Why were these attacks not “eye-openers?” Why did they need another “September 11” moment to get rid of their naivety and innocence? Why did world leaders not come to march in protest? Even more so, why was the focus of the huge march the attack on the Charlie Hebdo and not the anti-Semitic attack on the Jewish supermarket, Hyper Casher, that followed? The sad truth is that an attack on Jewish children is less shocking to France than an attack on a magazine.
The diplomatic implications of the ‘Charlie Hebdo’ attack
It is quite symbolic that the attack on the Charlie Hebdo magazine occurred one week after a groundbreaking UN vote on a Palestinian resolution against Israel. In that resolution, the Western world was united for Israel, with the exception of France, which sided with the Palestinians.
It is time for France to wake up. The fight against Islamic terrorism is the same fight whether it is against Palestinian Islamic terrorists, Islamic State terrorists, al-Qaida or French Islamic terrorists. It is a fight between freedom and tyranny, between democracy and terrorism, between hope and hatred. In this fight, the Western free world needs to be united. The Western world must stand with Israel.
By siding with Palestinians against Israel, France painted the Western world as weak and divided. It is time for Israel and France to work together with Australia, Canada, the UK, Spain, the United States and all other Western countries that were attacked or are threatened by Islamic terrorists in order to defeat this threat that wants to bring our civilization back to the Middle Ages.
Will they do so? The way the French government handled the huge protest that occurred following the attacks on Charlie Hebdo is not an encouraging sign.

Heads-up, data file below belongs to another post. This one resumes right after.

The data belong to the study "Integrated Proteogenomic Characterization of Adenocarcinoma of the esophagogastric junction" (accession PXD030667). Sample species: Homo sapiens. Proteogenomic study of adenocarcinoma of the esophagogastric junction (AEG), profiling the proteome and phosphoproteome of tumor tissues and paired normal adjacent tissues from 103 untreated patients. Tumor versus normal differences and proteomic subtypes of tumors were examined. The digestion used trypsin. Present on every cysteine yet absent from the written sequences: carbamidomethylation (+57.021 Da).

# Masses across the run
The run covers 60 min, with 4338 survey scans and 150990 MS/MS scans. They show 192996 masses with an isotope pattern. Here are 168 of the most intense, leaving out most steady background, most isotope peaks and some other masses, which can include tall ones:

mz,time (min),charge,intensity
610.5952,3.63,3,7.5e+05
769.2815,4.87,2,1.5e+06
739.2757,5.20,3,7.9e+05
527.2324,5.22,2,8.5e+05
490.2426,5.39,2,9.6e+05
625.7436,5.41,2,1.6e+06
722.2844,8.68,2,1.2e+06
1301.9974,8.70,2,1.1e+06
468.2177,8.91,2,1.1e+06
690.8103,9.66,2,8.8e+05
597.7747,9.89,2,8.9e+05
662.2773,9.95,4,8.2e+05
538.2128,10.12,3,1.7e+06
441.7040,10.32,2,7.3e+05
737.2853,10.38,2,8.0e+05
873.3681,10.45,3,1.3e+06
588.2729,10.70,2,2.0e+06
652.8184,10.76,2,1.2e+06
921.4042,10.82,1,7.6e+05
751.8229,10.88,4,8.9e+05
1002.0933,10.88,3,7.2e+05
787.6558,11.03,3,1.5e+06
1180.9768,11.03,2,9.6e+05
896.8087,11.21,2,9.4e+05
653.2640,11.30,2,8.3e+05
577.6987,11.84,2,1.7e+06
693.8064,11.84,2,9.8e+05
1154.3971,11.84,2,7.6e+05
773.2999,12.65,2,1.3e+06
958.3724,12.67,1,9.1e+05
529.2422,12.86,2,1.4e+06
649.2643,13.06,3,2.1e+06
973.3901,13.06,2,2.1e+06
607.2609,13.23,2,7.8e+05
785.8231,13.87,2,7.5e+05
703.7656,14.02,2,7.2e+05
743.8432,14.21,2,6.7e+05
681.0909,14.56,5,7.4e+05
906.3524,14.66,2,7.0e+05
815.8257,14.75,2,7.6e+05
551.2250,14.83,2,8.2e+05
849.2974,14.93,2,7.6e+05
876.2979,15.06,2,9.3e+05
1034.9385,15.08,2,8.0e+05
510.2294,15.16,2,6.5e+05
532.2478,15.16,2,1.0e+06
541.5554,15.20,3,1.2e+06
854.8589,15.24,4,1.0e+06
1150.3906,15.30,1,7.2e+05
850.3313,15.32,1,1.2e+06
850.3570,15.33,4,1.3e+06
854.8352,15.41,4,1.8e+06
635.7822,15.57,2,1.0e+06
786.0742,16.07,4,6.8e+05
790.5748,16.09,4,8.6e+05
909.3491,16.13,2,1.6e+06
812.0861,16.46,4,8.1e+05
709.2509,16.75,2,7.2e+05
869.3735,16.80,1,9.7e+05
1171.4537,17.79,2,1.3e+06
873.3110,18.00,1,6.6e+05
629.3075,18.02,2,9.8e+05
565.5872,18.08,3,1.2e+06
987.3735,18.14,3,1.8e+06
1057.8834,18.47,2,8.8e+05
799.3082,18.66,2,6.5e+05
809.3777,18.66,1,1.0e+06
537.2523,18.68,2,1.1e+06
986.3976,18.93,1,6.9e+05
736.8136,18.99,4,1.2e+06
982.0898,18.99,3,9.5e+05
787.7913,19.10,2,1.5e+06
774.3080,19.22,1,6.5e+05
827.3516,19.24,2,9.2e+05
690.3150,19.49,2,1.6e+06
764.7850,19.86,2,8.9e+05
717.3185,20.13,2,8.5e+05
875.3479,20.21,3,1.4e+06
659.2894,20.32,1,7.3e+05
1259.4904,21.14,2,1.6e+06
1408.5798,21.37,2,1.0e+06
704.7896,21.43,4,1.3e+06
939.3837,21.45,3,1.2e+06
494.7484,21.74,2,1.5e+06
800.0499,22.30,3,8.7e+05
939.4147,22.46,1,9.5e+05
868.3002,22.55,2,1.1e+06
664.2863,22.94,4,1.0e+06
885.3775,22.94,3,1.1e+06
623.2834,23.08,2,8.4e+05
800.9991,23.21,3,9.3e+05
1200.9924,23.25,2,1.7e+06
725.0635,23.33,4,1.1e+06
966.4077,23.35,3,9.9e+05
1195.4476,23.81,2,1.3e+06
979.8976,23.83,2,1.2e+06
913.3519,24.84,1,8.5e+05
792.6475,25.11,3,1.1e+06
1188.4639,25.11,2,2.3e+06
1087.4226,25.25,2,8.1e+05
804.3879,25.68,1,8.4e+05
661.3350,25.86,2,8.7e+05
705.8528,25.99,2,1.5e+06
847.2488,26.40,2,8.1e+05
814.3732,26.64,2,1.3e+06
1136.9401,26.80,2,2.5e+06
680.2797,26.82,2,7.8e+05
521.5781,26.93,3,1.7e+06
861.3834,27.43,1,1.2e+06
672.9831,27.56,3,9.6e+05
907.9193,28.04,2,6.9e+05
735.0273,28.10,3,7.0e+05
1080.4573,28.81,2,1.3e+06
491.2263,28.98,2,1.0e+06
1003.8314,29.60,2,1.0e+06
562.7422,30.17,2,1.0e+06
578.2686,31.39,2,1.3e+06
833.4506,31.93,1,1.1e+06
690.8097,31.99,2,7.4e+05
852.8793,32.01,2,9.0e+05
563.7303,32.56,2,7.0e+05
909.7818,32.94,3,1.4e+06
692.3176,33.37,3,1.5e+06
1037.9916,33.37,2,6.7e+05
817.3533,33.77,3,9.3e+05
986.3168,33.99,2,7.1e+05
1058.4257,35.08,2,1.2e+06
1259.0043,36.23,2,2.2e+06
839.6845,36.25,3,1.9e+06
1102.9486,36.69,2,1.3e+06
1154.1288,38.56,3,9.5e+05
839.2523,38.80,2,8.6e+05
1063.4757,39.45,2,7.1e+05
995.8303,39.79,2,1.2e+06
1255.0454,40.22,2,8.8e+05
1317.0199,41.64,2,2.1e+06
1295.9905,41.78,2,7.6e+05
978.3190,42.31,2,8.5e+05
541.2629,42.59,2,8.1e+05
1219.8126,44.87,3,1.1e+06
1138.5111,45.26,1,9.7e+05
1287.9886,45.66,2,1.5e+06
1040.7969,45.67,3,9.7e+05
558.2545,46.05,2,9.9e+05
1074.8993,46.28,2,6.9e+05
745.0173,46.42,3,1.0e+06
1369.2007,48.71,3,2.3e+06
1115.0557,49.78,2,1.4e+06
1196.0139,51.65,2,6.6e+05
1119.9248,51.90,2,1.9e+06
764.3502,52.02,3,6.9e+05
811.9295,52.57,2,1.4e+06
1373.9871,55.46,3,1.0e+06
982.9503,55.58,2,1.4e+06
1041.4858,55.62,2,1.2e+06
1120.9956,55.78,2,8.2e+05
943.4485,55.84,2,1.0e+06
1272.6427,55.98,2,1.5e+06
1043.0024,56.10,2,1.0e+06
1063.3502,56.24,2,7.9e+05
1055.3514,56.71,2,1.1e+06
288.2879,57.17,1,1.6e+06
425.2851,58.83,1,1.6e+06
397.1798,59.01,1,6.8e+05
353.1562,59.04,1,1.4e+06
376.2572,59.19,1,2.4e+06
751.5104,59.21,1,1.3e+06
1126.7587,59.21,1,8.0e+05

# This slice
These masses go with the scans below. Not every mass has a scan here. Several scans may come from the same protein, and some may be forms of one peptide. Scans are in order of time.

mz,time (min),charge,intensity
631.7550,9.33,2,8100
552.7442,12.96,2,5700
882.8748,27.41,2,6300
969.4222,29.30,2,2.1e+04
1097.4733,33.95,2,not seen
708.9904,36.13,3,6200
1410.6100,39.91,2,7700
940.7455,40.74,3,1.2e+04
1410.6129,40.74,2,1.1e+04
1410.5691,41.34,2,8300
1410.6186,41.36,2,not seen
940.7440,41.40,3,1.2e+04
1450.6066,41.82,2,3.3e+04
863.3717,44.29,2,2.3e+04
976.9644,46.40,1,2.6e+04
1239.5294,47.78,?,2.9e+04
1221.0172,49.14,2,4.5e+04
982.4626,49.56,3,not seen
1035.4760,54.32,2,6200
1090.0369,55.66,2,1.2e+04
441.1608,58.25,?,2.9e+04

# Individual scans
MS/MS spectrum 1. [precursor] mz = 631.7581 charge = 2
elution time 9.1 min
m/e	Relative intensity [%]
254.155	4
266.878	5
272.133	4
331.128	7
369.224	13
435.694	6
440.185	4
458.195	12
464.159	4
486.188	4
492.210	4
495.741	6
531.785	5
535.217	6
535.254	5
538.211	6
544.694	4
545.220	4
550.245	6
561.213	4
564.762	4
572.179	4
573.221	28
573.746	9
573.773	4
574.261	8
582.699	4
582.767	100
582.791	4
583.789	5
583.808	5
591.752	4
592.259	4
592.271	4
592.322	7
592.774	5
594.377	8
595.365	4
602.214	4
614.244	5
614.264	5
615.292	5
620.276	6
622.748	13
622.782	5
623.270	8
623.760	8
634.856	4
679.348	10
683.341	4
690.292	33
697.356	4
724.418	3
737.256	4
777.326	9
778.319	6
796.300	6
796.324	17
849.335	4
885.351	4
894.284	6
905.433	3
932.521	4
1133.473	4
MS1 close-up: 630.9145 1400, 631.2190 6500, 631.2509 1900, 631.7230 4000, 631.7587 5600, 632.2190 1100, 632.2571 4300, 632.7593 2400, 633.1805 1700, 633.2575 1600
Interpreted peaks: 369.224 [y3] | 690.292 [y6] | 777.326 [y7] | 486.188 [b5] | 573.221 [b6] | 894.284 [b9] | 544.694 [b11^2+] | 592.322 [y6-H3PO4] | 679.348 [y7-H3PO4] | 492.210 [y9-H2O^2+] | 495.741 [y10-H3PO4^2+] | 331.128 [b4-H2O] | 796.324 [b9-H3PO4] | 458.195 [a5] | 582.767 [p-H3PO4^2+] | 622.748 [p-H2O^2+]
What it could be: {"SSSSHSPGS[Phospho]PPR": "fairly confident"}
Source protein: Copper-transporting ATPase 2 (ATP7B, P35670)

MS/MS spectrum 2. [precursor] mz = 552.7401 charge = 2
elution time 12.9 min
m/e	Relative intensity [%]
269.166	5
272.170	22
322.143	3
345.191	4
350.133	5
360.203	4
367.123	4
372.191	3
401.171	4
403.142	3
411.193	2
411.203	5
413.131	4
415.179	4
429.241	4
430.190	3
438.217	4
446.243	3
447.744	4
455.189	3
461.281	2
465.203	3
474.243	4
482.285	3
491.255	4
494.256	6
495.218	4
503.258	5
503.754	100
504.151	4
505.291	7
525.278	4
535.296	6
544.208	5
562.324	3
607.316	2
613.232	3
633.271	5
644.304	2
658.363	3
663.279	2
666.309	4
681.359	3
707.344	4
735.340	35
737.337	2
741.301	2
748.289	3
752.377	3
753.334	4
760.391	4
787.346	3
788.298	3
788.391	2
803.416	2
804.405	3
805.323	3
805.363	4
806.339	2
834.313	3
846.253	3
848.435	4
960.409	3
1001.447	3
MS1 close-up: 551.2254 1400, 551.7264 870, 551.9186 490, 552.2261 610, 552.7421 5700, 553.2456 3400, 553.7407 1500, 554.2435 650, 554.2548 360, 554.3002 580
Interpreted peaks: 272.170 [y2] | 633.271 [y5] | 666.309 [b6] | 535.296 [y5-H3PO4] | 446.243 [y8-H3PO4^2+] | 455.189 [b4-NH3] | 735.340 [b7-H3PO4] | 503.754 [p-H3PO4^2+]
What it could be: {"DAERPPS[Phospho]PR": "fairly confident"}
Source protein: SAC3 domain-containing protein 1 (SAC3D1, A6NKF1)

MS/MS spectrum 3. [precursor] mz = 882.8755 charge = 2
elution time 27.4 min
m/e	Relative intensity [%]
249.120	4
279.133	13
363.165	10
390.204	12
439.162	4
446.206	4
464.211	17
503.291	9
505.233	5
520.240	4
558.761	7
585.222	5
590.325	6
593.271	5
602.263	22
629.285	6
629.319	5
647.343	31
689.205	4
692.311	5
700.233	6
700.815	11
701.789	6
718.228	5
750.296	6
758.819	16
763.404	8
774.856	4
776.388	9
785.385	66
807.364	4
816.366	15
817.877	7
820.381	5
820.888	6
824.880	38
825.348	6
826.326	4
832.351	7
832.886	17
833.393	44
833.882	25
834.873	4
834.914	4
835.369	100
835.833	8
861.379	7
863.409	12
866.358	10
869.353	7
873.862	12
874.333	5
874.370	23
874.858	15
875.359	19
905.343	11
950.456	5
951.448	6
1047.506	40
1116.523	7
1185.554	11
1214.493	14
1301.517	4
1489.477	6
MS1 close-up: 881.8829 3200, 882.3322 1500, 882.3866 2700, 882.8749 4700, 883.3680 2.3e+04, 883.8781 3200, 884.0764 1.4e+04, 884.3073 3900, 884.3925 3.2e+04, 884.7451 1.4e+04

While all Western world leaders were invited, Prime Minister Benjamin Netanyahu was asked not to come.
Only after insisting he wanted to stand with Western values of freedom and democracy, as well as with French Jewry in this time of crisis, was he allowed.
However, this was done only after inviting Holocaust- denying PA President Mahmoud Abbas, who sits in a coalition government with the Hamas terrorist group. Is it logical that the leader of a Western democracy, Netanyahu, only be invited to a march in support of Western democratic values and against terrorism, after a Holocaust-denying dictator that cooperates with terrorists, Abbas, was confirmed attending? French Jews, come home!
Immigration to Israel has almost doubled in the past year, from 3,400 to 7,000 people. France has become the No. 1 country from which Jews immigrate.
However, for the third-largest Jewish community in the world, after the United States and Israel, with over half-a-million Jews, this rise in numbers cannot yet be considered a true “wave.”
The right to the Land of Israel has nothing to do with anti-Semitism in other parts of the world. Israel is the homeland of the Jewish people, the place in which King David ruled and the Maccabees fought off the nation’s enemies. The return to Zion is justified even without the cause of anti-Semitism.
However, anti-Semitism is definitely a reason, albeit a truly unfortunate one, for Jews to consider exercising this existing right.
The new wave of attacks in France will surely make the number of Jews leaving France rise once again. Instead of looking at Canada or the United States, these Jews should simply come home to Israel and end a 2,000-year history of exile. Here in Israel, unlike in any other country in the world, when Jews are attacked violently – as often happens – Jews can put on the uniform of the IDF and fight back to protect themselves and their loved ones.Is there hope?
The implications of the latest terrorist attacks can be numerous: from a more mature French society that will know to fight radical Islam, to more mature French diplomats that will know how to better treat their allies in the war on radical Islam and even to a French Jewish community that will bring to an end, for that community, a 2,000-year-old exile from Israel.
However, unfortunately, the initial reaction of the French population unfortunately leaves little room for hope. Will this change or is it already too late? The writer is an attorney and a former legislative adviser to Knesset’s coalition chairman; he previously served in a legal capacity at the Foreign Ministry. He is a graduate of McGill University Law School and Hebrew University’s master’s program in public policy.